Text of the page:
CottageGirl, lately I can feel myself getting more sedentary, spending more time sitting. On weekends I try to intersperse my time with cleaning, yard work, laundry, etc. In the evenings I am reading. But I have not run on the treadmill in a few weeks or done Pilates.

Ruth said...

Hi, Judy, my cycle is early all around. I go to bed at 9. Some evenings I look wistfully at the clock at 7:30, wondering if I would be too ashamed to go to bed then. So when I wake up at 4:30, I have usually had close to 8 hours. I like the early morning quiet and solitude. I think we all need time alone.

Ruth said...

Thank you, Dutchbaby. Our morning rituals - mine at least, and it sounds like yours is too - are comforting and something to get out of bed for. When I'm lying cozily under the warm covers for a few minutes, eventually what gets me out is the anticipation of that first cup of coffee. I don't drink coffee for the caffeine. I drink it for the flavor. Thanks for your kind comment.

Ruth said...

Thank you, Ellen. You got me. I go to bed at 9. I am a source of joy to my family, they get a lot of amusement from this old crone. They look at the clock at 8 and say, "getting sleepy, Mom?" Believe me, Ellen, I get plenty of sleep. Just like my mother, I look forward to sleep as one of my great pleasures.

If you enjoy your work, which I think you do, maybe it isn't so bad working until 7. But if you have a customer deadline, that must be stressful.

Ruth said...

Dana, we all need "wellness" days! You can feel them creeping up. I can tell when I am getting sick inside - I mean it's a mental strain, and I have to release some pressure somehow. If I keep going without a break I'll just get resentful and grumpy.

I can't remember when the last time I stayed up and watched Saturday Night Live was. I used to do that when I was in college.

Ruth said...

Dear Renee, I don't know why the morning darkness feels different than the night darkness. They are the same window of darkness. But one is at the end of the day, one at the beginning, and the difference - in the mind - is big.

I have deep appreciation for sleep. It does remarkable things to a person. Perspectives change, moods change. Overnight hope is born again.

Sometimes it's the opposite.

Ruth said...

Hi, margie, what did you find out? I think my Grandma Olive would have called me a lazy good-for-nothing. Oh dear.

Ruth said...

Loring, that was a very gratifying comment. Thank you very much.

Ruth said...

Thank you, Patricia, for your kind comment.

I believe that President Obama's visit to China was important, even if there are no measurable outcomes. We are in China's debt. That requires a certain amount of deference and building of understanding between leaders. I heard someone on NPR say something that stuck with me, that if you owe the bank a dollar, the bank owns you. If you owe the bank a million dollars, you own the bank. China's investment in the U.S. means they need us to succeed. The reality is that we can be in partnership with them, or we can fight them. We have to help each other, along with India, Japan, and all emerging economies. When we help each other, we help ourselves. But then, that is a very ugly notion to a lot of people.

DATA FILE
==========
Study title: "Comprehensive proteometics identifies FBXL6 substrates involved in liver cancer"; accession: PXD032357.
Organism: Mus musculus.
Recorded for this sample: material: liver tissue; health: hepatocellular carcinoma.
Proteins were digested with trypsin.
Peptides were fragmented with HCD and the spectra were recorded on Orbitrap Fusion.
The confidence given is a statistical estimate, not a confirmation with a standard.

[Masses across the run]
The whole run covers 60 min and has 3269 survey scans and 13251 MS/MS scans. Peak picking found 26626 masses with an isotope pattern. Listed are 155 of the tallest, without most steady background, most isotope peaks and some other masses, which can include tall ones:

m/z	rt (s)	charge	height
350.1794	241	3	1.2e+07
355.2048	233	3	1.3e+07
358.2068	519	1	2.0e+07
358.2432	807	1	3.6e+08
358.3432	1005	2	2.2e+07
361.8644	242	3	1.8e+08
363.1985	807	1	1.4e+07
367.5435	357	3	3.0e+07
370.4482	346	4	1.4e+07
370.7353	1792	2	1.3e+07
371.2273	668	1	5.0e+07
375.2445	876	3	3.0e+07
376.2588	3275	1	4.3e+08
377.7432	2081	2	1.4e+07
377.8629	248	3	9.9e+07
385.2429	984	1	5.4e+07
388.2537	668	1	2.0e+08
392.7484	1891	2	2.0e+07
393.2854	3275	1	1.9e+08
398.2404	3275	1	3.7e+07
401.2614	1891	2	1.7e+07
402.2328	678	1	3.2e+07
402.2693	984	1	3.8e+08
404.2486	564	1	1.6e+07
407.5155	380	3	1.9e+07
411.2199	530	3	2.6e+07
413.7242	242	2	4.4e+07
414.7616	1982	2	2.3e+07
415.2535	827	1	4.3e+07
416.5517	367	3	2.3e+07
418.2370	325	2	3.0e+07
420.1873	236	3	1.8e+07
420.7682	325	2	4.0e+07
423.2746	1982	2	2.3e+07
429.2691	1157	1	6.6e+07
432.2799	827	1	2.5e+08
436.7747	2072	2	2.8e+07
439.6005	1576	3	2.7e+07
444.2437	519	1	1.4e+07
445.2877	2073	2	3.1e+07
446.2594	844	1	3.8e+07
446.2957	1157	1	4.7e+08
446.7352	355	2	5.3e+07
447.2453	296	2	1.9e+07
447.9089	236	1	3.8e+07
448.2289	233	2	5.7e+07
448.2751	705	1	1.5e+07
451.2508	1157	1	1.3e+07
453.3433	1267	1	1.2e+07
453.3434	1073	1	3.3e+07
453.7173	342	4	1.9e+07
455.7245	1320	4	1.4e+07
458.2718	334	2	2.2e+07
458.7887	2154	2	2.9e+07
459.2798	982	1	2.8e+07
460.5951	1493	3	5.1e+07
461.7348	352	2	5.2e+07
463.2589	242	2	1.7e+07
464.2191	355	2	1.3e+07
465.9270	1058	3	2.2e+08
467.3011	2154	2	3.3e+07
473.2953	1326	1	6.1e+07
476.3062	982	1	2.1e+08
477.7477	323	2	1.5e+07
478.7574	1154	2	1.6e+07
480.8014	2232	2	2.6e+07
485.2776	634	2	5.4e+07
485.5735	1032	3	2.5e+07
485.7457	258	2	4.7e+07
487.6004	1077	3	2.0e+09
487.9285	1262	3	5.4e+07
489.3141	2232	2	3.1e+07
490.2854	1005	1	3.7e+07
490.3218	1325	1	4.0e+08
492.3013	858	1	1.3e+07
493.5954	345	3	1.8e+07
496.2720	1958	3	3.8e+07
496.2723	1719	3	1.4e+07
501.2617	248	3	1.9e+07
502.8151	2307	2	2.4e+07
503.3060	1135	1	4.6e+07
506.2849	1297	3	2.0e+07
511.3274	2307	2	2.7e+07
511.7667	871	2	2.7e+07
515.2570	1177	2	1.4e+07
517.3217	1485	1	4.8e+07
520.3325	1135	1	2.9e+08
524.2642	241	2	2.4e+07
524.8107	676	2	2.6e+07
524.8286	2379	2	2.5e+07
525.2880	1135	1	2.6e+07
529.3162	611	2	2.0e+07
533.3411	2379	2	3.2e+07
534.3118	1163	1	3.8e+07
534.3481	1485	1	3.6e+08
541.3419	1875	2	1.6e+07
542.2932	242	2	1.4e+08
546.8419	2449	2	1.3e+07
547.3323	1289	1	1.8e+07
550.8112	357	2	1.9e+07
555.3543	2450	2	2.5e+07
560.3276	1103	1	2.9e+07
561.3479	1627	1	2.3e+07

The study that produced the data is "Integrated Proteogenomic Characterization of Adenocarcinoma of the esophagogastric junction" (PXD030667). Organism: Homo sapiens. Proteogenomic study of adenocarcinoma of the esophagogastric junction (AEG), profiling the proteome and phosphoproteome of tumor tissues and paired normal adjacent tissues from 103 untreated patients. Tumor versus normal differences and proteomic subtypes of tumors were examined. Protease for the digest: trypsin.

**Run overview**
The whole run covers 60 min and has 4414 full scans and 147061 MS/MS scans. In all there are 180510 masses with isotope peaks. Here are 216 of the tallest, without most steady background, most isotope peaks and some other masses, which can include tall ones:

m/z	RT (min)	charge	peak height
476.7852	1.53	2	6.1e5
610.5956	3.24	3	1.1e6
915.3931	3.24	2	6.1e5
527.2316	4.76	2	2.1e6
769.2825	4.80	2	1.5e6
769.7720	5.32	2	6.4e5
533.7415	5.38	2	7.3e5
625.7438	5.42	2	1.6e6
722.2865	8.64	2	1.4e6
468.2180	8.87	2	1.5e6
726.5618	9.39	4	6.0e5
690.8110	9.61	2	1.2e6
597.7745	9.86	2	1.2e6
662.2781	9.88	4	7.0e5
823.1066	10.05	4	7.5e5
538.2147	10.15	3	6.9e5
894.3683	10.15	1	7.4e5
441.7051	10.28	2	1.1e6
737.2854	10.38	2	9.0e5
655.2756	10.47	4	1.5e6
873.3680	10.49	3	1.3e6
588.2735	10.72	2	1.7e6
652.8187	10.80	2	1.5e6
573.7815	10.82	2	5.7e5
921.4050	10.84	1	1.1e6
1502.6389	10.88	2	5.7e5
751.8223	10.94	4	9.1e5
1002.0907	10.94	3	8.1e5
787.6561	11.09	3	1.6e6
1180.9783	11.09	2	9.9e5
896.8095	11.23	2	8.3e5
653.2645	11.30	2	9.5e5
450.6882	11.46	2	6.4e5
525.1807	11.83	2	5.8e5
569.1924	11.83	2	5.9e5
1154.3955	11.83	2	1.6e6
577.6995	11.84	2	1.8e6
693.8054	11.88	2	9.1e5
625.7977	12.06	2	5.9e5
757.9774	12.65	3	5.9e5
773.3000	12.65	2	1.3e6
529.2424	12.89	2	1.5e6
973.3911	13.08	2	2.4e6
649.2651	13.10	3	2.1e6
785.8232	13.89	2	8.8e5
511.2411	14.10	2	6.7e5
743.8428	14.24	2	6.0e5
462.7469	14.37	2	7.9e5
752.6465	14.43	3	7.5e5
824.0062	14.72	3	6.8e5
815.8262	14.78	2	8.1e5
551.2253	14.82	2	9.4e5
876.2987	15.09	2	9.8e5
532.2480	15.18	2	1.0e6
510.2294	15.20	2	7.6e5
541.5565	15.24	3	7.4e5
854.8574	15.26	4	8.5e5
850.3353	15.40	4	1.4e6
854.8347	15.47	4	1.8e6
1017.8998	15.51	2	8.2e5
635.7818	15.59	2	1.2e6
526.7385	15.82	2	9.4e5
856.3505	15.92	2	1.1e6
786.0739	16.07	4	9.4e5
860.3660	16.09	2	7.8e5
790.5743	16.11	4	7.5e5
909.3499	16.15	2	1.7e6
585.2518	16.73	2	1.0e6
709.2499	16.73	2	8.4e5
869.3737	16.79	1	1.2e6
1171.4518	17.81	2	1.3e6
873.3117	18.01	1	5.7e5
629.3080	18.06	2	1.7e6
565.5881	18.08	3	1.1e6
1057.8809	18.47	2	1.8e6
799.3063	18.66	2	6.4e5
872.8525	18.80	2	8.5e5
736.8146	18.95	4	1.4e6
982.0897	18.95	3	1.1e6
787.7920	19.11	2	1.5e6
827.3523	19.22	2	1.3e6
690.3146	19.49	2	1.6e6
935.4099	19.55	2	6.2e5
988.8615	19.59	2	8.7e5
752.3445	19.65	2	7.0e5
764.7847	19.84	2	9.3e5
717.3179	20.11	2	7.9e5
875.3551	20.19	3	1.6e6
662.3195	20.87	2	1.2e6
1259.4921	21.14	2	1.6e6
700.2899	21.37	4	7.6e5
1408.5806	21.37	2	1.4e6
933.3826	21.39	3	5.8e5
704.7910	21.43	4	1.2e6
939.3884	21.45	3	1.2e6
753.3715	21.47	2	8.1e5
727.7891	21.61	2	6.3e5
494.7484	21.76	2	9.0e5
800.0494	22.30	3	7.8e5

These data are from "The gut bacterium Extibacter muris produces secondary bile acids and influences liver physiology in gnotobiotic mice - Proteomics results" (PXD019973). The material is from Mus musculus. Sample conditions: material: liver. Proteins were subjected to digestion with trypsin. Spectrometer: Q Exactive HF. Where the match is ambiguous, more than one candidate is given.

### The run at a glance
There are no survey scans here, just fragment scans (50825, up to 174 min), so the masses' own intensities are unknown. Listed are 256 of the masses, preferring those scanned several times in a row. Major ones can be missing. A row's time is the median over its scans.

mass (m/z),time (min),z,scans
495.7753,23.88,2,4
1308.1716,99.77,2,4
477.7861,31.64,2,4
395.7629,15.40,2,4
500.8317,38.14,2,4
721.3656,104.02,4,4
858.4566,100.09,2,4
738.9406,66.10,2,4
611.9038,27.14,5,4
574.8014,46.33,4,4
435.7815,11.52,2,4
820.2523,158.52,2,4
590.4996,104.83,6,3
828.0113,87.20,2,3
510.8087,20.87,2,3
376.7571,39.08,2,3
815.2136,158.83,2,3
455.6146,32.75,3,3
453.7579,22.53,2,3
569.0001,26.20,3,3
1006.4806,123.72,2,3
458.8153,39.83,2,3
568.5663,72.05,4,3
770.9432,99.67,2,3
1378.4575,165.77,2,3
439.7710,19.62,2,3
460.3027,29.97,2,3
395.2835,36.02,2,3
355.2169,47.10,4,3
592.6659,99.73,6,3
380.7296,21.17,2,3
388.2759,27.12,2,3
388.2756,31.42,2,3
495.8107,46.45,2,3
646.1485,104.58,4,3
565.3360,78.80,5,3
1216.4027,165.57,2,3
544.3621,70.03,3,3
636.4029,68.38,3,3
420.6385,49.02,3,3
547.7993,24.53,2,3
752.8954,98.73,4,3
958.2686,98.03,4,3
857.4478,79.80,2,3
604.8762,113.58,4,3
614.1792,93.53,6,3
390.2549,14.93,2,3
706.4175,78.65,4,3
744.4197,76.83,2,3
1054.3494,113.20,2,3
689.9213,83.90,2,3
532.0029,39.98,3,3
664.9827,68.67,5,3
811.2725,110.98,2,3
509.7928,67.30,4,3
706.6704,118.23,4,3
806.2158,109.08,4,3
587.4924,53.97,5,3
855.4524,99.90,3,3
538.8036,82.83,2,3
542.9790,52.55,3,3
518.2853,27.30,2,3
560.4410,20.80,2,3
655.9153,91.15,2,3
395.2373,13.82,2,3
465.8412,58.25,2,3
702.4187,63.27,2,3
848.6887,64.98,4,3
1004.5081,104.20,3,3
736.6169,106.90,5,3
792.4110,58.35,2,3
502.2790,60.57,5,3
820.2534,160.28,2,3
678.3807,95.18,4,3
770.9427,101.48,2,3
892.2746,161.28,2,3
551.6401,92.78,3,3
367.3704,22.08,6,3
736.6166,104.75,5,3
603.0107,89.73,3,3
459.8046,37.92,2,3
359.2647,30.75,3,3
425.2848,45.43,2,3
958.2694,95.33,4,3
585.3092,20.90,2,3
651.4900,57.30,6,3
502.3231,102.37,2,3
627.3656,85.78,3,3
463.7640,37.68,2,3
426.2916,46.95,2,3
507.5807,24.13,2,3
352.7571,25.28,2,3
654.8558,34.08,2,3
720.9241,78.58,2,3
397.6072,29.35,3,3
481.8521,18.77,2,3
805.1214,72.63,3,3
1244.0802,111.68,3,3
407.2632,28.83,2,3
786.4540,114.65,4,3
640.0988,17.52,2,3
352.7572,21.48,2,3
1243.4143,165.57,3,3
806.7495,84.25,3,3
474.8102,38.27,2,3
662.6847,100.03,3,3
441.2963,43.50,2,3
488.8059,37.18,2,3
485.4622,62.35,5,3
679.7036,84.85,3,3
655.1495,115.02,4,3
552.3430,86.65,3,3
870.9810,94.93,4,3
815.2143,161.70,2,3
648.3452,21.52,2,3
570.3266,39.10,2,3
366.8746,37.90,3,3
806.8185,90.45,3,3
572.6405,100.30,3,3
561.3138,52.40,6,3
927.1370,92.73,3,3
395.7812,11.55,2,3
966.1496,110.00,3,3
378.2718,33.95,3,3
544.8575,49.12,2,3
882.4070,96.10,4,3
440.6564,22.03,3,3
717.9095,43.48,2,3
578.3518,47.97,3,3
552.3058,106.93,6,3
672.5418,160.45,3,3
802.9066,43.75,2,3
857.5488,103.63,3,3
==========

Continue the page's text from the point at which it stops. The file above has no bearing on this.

Ruth said...

Hi, Cupcakes, come on over. I'll make you sit for a while.

Ruth said...

Thank you, PurestGreen. A morning routine is good for me, and some mornings it just wants to spread to the afternoon.

Ruth said...

Sidney, you would have to get up very early to sit and do what I do here. Wow.

Ruth said...

rauf, I know you have not been well and it took a long time to shake the illness. That leaves you drained. But besides that, the heat, the many visitors who pour on you, and just the general busyness of life in Chennai are things that weigh on a person. I remember reading that Thoreau said something about needing to sit at his doorstep and just look out for the morning. That stillness - even if it's not in nature - is all that can be done sometimes. Maybe the cycle will change and bring you more energy again. I see you are going to be traveling this month, and you must look forward to that after so long.

Ruth said...

Oh, sweet Leena, I feel the sadness now that your precious grandchildren have left. When you send me pictures of Melli, my heart swells with grandmotherly (aunt-ly) fullness - and that is just a glimpse of what you feel. I hope you will adjust in the next few days.

Happy Thursday, my dear.

Ginnie said...

I watched everything you did, like a fly on the wall, and loved it, Ruth. A Monday morning in the life of my sister!

Anna MR said...

Hei Ruth. What you do here (and in the mornings) makes me want to be a morning person, too - something I've thought about becoming, forcing myself to become, from time to time. It is more in my nature to stretch the day behind me into the wonder no-man's land of night, though, although on the rare occasions I do get up very early (catching an early boat to Tallinn a couple of summers ago, for instance, or while I was in Edinburgh visiting a friend last winter and wanted to take in the city and its amazing morning light and everything), I without failure love it.